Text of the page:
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Mattis will provide recommendation soon on whether to send more troops to Afghanistan

U.S. Defense Secretary Jim Mattis is greeted by Army Maj. Gen. Christopher K. Haas, deputy chief of staff for NATO's Resolute Support operations, as he arrives Monday, April 24, 2017 at coalition headquarters in Kabul, Afghanistan.

COREY DICKSTEIN/STARS AND STRIPES

By COREY DICKSTEIN | STARS AND STRIPES Published: April 24, 2017

KABUL, Afghanistan — Defense Secretary Jim Mattis will soon make a recommendation to President Donald Trump for an updated strategy in Afghanistan that could include deploying more American troops there after visiting Monday with top leaders in the war-torn country.

“I heard directly and at length from [US and Afghan officials] in order to provide my best assessment and advice as we go forward — advice to President [Donald Trump], to the NATO Secretary-General [Jens Stoltenberg] and contributing nations, with whom I coordinate and collaborate,” Mattis said Monday at NATO headquarters in Kabul.

His recommendation could include sending “a few thousand” additional troops to Afghanistan that Army Gen. John Nicholson, the top American commander in the country, told lawmakers in February that he needs to break a stalemate with the Taliban.

But Mattis told reporters Monday that the decisions have not yet been made. He said he owes “some degree of confidentiality” to the White House, which ordered a review of the strategy in America’s longest war, before a decision is made.

Mattis’ visit Monday came just as Afghanistan’s defense minister and top military officer resigned in the wake of a deadly weekend Taliban attack on an Afghan army base.

The United States was not surprised by the resignations of Defense Minister Abdullah Habibi and Army Chief of Staff Qadam Shah Shahim, a senior U.S. military official said Monday. President Ashraf Ghani’s office announced the resignations via social media shortly before Mattis arrived on his previously undisclosed stop in Afghanistan’s capital.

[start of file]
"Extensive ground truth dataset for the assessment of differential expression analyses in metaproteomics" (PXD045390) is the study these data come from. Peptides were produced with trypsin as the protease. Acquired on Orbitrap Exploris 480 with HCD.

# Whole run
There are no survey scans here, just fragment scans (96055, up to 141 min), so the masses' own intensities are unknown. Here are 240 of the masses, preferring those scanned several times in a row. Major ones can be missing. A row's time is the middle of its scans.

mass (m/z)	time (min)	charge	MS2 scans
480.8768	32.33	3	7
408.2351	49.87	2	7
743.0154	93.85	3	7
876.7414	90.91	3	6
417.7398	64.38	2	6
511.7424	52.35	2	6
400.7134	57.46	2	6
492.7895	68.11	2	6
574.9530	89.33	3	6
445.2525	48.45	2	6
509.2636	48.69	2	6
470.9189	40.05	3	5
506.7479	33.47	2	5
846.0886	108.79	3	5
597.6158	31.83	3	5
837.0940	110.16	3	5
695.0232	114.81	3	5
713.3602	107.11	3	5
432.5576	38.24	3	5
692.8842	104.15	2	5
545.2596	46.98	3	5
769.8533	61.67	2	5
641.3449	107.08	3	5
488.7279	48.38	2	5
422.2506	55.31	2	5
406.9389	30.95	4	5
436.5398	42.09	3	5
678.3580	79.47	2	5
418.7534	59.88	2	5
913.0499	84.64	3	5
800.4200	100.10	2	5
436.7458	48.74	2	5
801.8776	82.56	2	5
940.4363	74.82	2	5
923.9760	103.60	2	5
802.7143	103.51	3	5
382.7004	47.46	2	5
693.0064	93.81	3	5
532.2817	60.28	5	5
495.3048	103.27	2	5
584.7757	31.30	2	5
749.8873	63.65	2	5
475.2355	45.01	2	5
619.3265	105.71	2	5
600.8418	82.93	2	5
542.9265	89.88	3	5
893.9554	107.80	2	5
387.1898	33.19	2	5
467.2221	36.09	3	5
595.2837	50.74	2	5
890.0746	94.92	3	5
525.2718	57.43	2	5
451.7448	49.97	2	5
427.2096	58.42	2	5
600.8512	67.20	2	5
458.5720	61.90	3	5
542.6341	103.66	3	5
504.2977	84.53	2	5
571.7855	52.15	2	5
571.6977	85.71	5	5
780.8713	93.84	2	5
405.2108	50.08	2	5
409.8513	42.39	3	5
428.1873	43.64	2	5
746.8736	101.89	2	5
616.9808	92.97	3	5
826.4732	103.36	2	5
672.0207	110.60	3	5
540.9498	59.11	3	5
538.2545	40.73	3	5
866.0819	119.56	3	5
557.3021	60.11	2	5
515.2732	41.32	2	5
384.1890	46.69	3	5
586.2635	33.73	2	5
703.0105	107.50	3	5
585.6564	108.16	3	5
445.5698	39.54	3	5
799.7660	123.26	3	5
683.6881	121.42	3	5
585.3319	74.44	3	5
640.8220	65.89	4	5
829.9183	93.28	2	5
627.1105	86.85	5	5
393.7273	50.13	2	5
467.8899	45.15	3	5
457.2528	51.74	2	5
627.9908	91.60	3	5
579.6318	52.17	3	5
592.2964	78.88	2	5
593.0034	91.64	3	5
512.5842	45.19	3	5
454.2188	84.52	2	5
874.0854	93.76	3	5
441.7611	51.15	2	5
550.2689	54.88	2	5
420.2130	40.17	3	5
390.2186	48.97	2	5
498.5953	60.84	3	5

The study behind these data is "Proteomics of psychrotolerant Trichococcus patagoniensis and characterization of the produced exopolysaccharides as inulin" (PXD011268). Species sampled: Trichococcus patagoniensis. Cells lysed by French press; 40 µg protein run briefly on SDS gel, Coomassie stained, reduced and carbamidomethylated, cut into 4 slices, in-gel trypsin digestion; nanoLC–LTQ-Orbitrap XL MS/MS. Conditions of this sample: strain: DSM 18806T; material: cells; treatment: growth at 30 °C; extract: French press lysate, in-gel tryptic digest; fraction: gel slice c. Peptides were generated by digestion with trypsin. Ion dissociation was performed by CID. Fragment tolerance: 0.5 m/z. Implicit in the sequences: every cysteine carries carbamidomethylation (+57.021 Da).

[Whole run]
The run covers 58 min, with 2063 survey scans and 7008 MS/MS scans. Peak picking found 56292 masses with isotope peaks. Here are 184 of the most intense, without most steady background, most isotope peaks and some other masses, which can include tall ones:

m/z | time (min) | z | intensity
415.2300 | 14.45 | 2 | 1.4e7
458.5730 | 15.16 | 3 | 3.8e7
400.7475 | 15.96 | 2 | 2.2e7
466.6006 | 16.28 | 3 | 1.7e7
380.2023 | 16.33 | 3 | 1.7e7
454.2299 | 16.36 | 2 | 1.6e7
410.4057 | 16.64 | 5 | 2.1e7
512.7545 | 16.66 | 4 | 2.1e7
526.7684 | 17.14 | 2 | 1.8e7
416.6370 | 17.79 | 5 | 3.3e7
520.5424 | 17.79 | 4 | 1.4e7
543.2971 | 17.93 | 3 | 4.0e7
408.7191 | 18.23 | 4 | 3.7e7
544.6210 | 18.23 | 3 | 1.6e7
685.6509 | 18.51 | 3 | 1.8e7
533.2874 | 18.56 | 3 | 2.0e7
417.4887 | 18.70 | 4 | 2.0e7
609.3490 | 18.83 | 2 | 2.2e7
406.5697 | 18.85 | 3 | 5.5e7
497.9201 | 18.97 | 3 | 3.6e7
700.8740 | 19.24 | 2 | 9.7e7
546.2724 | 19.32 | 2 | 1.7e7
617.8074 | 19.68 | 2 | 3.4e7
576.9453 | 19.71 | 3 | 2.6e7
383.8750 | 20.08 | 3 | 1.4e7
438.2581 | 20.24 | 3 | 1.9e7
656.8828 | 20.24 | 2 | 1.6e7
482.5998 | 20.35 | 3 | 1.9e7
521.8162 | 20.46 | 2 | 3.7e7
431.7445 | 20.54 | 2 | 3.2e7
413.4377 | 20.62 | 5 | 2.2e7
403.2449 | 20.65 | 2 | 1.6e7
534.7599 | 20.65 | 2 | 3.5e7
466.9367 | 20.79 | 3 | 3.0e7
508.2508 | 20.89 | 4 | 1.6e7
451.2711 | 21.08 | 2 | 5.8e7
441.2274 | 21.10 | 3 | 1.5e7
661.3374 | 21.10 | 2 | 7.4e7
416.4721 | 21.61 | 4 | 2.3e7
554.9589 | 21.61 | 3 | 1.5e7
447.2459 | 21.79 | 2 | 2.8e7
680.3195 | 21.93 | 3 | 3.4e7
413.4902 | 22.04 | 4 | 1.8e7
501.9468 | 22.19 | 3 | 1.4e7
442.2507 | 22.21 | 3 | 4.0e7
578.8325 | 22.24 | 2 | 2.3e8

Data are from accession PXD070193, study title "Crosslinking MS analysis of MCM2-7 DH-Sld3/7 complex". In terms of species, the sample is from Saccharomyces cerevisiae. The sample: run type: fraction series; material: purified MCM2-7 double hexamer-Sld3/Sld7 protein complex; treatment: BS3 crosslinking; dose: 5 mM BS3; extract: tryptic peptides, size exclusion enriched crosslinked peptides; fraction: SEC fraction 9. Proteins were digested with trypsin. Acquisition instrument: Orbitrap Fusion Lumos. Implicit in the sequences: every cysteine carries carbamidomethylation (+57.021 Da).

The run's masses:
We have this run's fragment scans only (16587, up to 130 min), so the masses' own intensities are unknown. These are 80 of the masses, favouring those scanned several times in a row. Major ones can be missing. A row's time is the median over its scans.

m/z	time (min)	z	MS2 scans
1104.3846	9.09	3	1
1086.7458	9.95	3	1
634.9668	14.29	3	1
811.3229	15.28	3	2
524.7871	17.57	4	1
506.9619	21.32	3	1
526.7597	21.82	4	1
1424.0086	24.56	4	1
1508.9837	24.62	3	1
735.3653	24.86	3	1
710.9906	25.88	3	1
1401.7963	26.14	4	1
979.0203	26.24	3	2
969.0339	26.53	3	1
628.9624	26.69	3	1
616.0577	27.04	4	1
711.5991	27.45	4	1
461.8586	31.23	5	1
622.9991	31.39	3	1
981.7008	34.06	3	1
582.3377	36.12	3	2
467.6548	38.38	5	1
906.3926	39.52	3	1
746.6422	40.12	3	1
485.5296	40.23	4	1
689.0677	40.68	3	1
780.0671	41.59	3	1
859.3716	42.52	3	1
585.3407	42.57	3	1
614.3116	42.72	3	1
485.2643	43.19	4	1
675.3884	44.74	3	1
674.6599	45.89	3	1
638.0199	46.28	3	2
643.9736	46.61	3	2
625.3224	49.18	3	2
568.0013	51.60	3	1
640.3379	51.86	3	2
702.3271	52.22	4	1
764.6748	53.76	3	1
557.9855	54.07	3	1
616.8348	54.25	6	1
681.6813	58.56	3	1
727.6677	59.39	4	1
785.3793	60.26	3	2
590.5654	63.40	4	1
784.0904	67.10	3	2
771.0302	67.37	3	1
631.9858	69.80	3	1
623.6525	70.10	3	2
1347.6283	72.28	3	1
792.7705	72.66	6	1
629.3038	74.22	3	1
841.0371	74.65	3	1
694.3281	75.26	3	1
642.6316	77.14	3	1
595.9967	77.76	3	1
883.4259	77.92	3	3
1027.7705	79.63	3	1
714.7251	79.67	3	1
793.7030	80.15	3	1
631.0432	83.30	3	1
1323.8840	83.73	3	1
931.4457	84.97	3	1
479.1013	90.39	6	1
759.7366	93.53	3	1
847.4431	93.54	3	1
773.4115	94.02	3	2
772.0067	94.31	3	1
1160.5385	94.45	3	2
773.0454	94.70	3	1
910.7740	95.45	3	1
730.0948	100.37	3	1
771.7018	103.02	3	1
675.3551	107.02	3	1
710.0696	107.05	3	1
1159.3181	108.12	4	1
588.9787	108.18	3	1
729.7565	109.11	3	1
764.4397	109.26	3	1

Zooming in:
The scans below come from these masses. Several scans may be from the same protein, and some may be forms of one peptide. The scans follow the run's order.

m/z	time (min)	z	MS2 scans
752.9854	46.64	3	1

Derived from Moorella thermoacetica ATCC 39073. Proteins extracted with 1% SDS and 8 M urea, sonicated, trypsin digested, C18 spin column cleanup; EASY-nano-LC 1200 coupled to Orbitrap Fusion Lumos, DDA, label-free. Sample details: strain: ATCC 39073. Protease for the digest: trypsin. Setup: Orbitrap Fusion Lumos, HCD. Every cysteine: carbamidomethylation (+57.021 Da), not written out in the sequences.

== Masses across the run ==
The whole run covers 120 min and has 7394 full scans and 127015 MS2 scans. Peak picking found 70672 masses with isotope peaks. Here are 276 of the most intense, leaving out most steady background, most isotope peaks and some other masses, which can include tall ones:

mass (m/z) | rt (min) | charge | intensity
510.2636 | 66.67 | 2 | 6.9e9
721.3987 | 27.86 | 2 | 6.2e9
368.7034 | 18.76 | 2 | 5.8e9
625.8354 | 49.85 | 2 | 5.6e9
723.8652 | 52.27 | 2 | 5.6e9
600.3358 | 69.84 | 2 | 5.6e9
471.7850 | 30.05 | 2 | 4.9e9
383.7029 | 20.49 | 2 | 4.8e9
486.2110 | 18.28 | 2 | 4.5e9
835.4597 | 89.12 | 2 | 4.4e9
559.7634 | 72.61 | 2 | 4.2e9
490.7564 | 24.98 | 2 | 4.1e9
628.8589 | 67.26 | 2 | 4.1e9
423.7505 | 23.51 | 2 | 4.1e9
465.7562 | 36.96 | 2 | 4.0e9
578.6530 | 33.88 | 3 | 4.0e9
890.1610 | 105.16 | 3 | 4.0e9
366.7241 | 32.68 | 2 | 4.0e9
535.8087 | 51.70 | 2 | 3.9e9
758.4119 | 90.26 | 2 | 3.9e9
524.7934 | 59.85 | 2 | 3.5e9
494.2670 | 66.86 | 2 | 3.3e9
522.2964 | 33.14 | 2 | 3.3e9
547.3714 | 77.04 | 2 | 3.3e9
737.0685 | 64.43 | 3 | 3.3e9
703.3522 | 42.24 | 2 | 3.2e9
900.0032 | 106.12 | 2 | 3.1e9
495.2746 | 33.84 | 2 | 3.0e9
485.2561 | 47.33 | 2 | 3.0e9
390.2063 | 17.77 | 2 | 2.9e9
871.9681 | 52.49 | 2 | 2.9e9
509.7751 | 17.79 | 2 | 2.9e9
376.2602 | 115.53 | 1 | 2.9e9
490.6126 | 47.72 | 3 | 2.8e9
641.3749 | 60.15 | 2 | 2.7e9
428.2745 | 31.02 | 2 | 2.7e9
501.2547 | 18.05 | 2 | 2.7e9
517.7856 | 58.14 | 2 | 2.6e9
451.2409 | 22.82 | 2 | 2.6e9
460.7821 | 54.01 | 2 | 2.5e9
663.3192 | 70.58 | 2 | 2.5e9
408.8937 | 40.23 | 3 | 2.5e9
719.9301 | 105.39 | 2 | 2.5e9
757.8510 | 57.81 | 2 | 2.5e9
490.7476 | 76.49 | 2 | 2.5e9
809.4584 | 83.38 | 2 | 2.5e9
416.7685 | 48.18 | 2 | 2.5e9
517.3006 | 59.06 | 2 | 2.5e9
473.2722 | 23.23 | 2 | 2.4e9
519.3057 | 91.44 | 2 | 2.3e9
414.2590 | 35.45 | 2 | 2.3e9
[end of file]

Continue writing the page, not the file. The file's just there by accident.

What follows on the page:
Ghani had been weighing their removal since March, when the Islamic State mounted an attack on a Kabul hospital that killed some 50 people, said the military official, who briefed reporters traveling with Mattis on the condition of anonymity.

The attack Friday on an Afghan base near Mazar-i-Sharif left 144 Afghan soldiers dead and more than 60 others injured, the official said. The complex coordination and intelligence assessments indicate the Haqqani network was involved, the official added. Haqqani is a Pakistan-based terrorist group with connections to the Taliban.

The assault at the headquarters of the Afghan army’s 209th Corps, which appears to be the deadliest-ever insurgent attack on an Afghan military installation, raises questions about the security forces’ ability to combat the Taliban. Pentagon officials have conceded the group has gained ground in several areas throughout the country in the past year.